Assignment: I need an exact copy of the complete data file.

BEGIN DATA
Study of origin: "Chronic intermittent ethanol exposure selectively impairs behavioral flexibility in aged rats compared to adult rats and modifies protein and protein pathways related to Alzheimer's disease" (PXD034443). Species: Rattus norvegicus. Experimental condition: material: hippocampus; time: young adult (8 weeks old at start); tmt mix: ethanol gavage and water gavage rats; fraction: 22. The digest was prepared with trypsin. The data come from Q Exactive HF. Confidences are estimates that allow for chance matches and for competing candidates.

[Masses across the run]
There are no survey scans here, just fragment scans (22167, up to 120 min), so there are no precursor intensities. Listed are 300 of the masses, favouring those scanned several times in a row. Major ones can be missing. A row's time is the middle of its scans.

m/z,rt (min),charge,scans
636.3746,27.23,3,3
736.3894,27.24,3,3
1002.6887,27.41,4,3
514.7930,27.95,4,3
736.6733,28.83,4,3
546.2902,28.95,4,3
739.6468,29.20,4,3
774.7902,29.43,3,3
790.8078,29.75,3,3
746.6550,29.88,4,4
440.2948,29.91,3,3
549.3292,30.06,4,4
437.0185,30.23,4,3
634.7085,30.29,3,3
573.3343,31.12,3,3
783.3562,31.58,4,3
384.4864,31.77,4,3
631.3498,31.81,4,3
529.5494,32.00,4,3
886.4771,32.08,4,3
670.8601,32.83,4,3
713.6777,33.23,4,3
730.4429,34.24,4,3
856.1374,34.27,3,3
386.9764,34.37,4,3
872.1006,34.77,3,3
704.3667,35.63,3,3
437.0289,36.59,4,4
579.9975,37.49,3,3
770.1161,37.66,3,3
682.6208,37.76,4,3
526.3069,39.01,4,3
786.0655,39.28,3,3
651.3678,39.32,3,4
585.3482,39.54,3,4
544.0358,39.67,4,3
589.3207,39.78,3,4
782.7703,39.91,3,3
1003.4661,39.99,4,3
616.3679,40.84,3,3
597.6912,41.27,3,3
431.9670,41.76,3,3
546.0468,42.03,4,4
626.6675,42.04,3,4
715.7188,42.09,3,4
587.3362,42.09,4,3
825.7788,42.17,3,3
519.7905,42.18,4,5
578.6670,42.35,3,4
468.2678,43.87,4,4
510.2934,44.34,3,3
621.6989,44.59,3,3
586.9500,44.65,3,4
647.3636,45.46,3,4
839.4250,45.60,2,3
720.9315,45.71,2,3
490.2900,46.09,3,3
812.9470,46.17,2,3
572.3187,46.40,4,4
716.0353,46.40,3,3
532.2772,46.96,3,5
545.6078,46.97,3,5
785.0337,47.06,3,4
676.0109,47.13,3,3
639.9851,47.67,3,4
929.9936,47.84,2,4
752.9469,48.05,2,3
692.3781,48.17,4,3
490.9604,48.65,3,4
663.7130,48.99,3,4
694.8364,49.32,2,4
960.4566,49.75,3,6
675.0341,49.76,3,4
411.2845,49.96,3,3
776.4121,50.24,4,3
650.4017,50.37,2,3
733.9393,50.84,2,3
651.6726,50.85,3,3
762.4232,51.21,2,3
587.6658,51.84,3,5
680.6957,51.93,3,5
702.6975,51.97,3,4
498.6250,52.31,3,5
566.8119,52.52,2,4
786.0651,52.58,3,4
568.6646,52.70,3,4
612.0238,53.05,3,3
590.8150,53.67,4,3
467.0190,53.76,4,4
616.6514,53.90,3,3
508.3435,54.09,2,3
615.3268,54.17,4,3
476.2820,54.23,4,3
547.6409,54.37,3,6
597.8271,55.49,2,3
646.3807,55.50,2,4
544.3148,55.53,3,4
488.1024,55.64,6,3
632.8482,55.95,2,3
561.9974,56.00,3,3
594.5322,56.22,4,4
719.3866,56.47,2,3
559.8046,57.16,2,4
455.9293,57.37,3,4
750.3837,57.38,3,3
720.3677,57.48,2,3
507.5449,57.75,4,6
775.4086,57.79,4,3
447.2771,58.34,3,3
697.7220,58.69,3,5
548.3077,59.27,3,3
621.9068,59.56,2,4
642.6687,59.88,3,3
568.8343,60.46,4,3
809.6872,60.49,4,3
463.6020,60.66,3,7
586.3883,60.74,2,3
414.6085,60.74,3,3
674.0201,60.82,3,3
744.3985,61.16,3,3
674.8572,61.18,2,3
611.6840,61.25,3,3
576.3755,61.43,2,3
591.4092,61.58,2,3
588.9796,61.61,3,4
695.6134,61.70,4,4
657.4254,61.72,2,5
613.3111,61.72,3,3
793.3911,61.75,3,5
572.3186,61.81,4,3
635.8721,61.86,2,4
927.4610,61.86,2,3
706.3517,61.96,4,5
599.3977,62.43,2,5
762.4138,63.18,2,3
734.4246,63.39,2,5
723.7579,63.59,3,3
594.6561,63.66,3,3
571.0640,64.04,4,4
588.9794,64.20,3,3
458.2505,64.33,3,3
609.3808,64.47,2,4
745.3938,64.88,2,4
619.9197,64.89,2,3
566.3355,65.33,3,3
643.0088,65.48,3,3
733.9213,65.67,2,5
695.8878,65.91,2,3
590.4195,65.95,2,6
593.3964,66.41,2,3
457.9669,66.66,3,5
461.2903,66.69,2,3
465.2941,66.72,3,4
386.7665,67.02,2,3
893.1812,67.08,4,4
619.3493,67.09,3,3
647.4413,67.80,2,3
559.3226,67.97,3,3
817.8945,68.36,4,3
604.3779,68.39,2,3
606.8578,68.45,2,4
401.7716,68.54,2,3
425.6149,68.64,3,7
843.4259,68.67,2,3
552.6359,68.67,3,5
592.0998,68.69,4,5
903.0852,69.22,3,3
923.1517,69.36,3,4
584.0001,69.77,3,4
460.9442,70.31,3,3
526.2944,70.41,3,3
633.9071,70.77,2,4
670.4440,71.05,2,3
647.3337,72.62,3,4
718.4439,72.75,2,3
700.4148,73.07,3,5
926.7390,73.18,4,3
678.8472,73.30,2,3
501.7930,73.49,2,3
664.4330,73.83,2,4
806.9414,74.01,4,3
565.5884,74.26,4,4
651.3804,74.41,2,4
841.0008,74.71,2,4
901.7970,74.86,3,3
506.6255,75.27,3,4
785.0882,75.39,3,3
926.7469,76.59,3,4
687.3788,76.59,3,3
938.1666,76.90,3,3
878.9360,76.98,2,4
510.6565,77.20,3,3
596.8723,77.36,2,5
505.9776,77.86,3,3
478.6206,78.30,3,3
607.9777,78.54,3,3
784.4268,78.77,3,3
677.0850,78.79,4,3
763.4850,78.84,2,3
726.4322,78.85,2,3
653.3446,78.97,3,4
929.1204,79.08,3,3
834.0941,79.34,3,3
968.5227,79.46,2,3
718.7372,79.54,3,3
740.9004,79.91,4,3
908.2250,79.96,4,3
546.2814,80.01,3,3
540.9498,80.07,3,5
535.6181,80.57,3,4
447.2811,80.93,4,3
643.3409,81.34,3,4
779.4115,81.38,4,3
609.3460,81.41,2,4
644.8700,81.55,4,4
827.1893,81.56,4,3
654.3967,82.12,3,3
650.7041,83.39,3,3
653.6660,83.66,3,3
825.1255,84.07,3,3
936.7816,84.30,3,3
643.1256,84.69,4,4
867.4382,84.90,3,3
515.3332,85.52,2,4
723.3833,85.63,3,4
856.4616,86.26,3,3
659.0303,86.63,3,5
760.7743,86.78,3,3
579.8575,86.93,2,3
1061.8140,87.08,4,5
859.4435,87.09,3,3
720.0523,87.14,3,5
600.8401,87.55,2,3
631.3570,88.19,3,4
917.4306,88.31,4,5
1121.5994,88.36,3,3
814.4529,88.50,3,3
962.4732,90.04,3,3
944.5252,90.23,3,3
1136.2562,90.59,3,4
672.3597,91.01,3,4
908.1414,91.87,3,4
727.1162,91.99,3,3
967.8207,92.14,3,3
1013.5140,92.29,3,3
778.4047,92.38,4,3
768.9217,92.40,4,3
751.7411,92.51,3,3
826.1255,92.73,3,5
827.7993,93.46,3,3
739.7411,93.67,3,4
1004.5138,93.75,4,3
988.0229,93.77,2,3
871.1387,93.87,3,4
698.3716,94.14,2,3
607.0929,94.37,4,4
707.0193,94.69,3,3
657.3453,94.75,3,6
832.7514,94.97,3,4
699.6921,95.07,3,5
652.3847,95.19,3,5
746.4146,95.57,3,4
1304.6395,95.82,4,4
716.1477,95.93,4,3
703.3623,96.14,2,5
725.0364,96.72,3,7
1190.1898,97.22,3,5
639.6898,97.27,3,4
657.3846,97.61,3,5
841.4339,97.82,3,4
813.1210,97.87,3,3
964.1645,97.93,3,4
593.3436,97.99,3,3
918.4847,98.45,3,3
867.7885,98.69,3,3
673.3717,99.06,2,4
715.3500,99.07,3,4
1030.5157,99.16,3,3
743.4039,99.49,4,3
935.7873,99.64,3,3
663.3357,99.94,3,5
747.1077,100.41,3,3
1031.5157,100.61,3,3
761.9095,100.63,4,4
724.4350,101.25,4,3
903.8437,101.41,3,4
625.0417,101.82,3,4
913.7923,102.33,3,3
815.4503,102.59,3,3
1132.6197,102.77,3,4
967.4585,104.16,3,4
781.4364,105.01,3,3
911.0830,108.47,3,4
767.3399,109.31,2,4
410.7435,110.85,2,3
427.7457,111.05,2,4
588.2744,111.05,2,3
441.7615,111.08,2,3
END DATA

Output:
Study of origin: "Chronic intermittent ethanol exposure selectively impairs behavioral flexibility in aged rats compared to adult rats and modifies protein and protein pathways related to Alzheimer's disease" (PXD034443). Species: Rattus norvegicus. Experimental condition: material: hippocampus; time: young adult (8 weeks old at start); tmt mix: ethanol gavage and water gavage rats; fraction: 22. The digest was prepared with trypsin. The data come from Q Exactive HF. Confidences are estimates that allow for chance matches and for competing candidates.

[Masses across the run]
There are no survey scans here, just fragment scans (22167, up to 120 min), so there are no precursor intensities. Listed are 300 of the masses, favouring those scanned several times in a row. Major ones can be missing. A row's time is the middle of its scans.

m/z,rt (min),charge,scans
636.3746,27.23,3,3
736.3894,27.24,3,3
1002.6887,27.41,4,3
514.7930,27.95,4,3
736.6733,28.83,4,3
546.2902,28.95,4,3
739.6468,29.20,4,3
774.7902,29.43,3,3
790.8078,29.75,3,3
746.6550,29.88,4,4
440.2948,29.91,3,3
549.3292,30.06,4,4
437.0185,30.23,4,3
634.7085,30.29,3,3
573.3343,31.12,3,3
783.3562,31.58,4,3
384.4864,31.77,4,3
631.3498,31.81,4,3
529.5494,32.00,4,3
886.4771,32.08,4,3
670.8601,32.83,4,3
713.6777,33.23,4,3
730.4429,34.24,4,3
856.1374,34.27,3,3
386.9764,34.37,4,3
872.1006,34.77,3,3
704.3667,35.63,3,3
437.0289,36.59,4,4
579.9975,37.49,3,3
770.1161,37.66,3,3
682.6208,37.76,4,3
526.3069,39.01,4,3
786.0655,39.28,3,3
651.3678,39.32,3,4
585.3482,39.54,3,4
544.0358,39.67,4,3
589.3207,39.78,3,4
782.7703,39.91,3,3
1003.4661,39.99,4,3
616.3679,40.84,3,3
597.6912,41.27,3,3
431.9670,41.76,3,3
546.0468,42.03,4,4
626.6675,42.04,3,4
715.7188,42.09,3,4
587.3362,42.09,4,3
825.7788,42.17,3,3
519.7905,42.18,4,5
578.6670,42.35,3,4
468.2678,43.87,4,4
510.2934,44.34,3,3
621.6989,44.59,3,3
586.9500,44.65,3,4
647.3636,45.46,3,4
839.4250,45.60,2,3
720.9315,45.71,2,3
490.2900,46.09,3,3
812.9470,46.17,2,3
572.3187,46.40,4,4
716.0353,46.40,3,3
532.2772,46.96,3,5
545.6078,46.97,3,5
785.0337,47.06,3,4
676.0109,47.13,3,3
639.9851,47.67,3,4
929.9936,47.84,2,4
752.9469,48.05,2,3
692.3781,48.17,4,3
490.9604,48.65,3,4
663.7130,48.99,3,4
694.8364,49.32,2,4
960.4566,49.75,3,6
675.0341,49.76,3,4
411.2845,49.96,3,3
776.4121,50.24,4,3
650.4017,50.37,2,3
733.9393,50.84,2,3
651.6726,50.85,3,3
762.4232,51.21,2,3
587.6658,51.84,3,5
680.6957,51.93,3,5
702.6975,51.97,3,4
498.6250,52.31,3,5
566.8119,52.52,2,4
786.0651,52.58,3,4
568.6646,52.70,3,4
612.0238,53.05,3,3
590.8150,53.67,4,3
467.0190,53.76,4,4
616.6514,53.90,3,3
508.3435,54.09,2,3
615.3268,54.17,4,3
476.2820,54.23,4,3
547.6409,54.37,3,6
597.8271,55.49,2,3
646.3807,55.50,2,4
544.3148,55.53,3,4
488.1024,55.64,6,3
632.8482,55.95,2,3
561.9974,56.00,3,3
594.5322,56.22,4,4
719.3866,56.47,2,3
559.8046,57.16,2,4
455.9293,57.37,3,4
750.3837,57.38,3,3
720.3677,57.48,2,3
507.5449,57.75,4,6
775.4086,57.79,4,3
447.2771,58.34,3,3
697.7220,58.69,3,5
548.3077,59.27,3,3
621.9068,59.56,2,4
642.6687,59.88,3,3
568.8343,60.46,4,3
809.6872,60.49,4,3
463.6020,60.66,3,7
586.3883,60.74,2,3
414.6085,60.74,3,3
674.0201,60.82,3,3
744.3985,61.16,3,3
674.8572,61.18,2,3
611.6840,61.25,3,3
576.3755,61.43,2,3
591.4092,61.58,2,3
588.9796,61.61,3,4
695.6134,61.70,4,4
657.4254,61.72,2,5
613.3111,61.72,3,3
793.3911,61.75,3,5
572.3186,61.81,4,3
635.8721,61.86,2,4
927.4610,61.86,2,3
706.3517,61.96,4,5
599.3977,62.43,2,5
762.4138,63.18,2,3
734.4246,63.39,2,5
723.7579,63.59,3,3
594.6561,63.66,3,3
571.0640,64.04,4,4
588.9794,64.20,3,3
458.2505,64.33,3,3
609.3808,64.47,2,4
745.3938,64.88,2,4
619.9197,64.89,2,3
566.3355,65.33,3,3
643.0088,65.48,3,3
733.9213,65.67,2,5
695.8878,65.91,2,3
590.4195,65.95,2,6
593.3964,66.41,2,3
457.9669,66.66,3,5
461.2903,66.69,2,3
465.2941,66.72,3,4
386.7665,67.02,2,3
893.1812,67.08,4,4
619.3493,67.09,3,3
647.4413,67.80,2,3
559.3226,67.97,3,3
817.8945,68.36,4,3
604.3779,68.39,2,3
606.8578,68.45,2,4
401.7716,68.54,2,3
425.6149,68.64,3,7
843.4259,68.67,2,3
552.6359,68.67,3,5
592.0998,68.69,4,5
903.0852,69.22,3,3
923.1517,69.36,3,4
584.0001,69.77,3,4
460.9442,70.31,3,3
526.2944,70.41,3,3
633.9071,70.77,2,4
670.4440,71.05,2,3
647.3337,72.62,3,4
718.4439,72.75,2,3
700.4148,73.07,3,5
926.7390,73.18,4,3
678.8472,73.30,2,3
501.7930,73.49,2,3
664.4330,73.83,2,4
806.9414,74.01,4,3
565.5884,74.26,4,4
651.3804,74.41,2,4
841.0008,74.71,2,4
901.7970,74.86,3,3
506.6255,75.27,3,4
785.0882,75.39,3,3
926.7469,76.59,3,4
687.3788,76.59,3,3
938.1666,76.90,3,3
878.9360,76.98,2,4
510.6565,77.20,3,3
596.8723,77.36,2,5
505.9776,77.86,3,3
478.6206,78.30,3,3
607.9777,78.54,3,3
784.4268,78.77,3,3
677.0850,78.79,4,3
763.4850,78.84,2,3
726.4322,78.85,2,3
653.3446,78.97,3,4
929.1204,79.08,3,3
834.0941,79.34,3,3
968.5227,79.46,2,3
718.7372,79.54,3,3
740.9004,79.91,4,3
908.2250,79.96,4,3
546.2814,80.01,3,3
540.9498,80.07,3,5
535.6181,80.57,3,4
447.2811,80.93,4,3
643.3409,81.34,3,4
779.4115,81.38,4,3
609.3460,81.41,2,4
644.8700,81.55,4,4
827.1893,81.56,4,3
654.3967,82.12,3,3
650.7041,83.39,3,3
653.6660,83.66,3,3
825.1255,84.07,3,3
936.7816,84.30,3,3
643.1256,84.69,4,4
867.4382,84.90,3,3
515.3332,85.52,2,4
723.3833,85.63,3,4
856.4616,86.26,3,3
659.0303,86.63,3,5
760.7743,86.78,3,3
579.8575,86.93,2,3
1061.8140,87.08,4,5
859.4435,87.09,3,3
720.0523,87.14,3,5
600.8401,87.55,2,3
631.3570,88.19,3,4
917.4306,88.31,4,5
1121.5994,88.36,3,3
814.4529,88.50,3,3
962.4732,90.04,3,3
944.5252,90.23,3,3
1136.2562,90.59,3,4
672.3597,91.01,3,4
908.1414,91.87,3,4
727.1162,91.99,3,3
967.8207,92.14,3,3
1013.5140,92.29,3,3
778.4047,92.38,4,3
768.9217,92.40,4,3
751.7411,92.51,3,3
826.1255,92.73,3,5
827.7993,93.46,3,3
739.7411,93.67,3,4
1004.5138,93.75,4,3
988.0229,93.77,2,3
871.1387,93.87,3,4
698.3716,94.14,2,3
607.0929,94.37,4,4
707.0193,94.69,3,3
657.3453,94.75,3,6
832.7514,94.97,3,4
699.6921,95.07,3,5
652.3847,95.19,3,5
746.4146,95.57,3,4
1304.6395,95.82,4,4
716.1477,95.93,4,3
703.3623,96.14,2,5
725.0364,96.72,3,7
1190.1898,97.22,3,5
639.6898,97.27,3,4
657.3846,97.61,3,5
841.4339,97.82,3,4
813.1210,97.87,3,3
964.1645,97.93,3,4
593.3436,97.99,3,3
918.4847,98.45,3,3
867.7885,98.69,3,3
673.3717,99.06,2,4
715.3500,99.07,3,4
1030.5157,99.16,3,3
743.4039,99.49,4,3
935.7873,99.64,3,3
663.3357,99.94,3,5
747.1077,100.41,3,3
1031.5157,100.61,3,3
761.9095,100.63,4,4
724.4350,101.25,4,3
903.8437,101.41,3,4
625.0417,101.82,3,4
913.7923,102.33,3,3
815.4503,102.59,3,3
1132.6197,102.77,3,4
967.4585,104.16,3,4
781.4364,105.01,3,3
911.0830,108.47,3,4
767.3399,109.31,2,4
410.7435,110.85,2,3
427.7457,111.05,2,4
588.2744,111.05,2,3
441.7615,111.08,2,3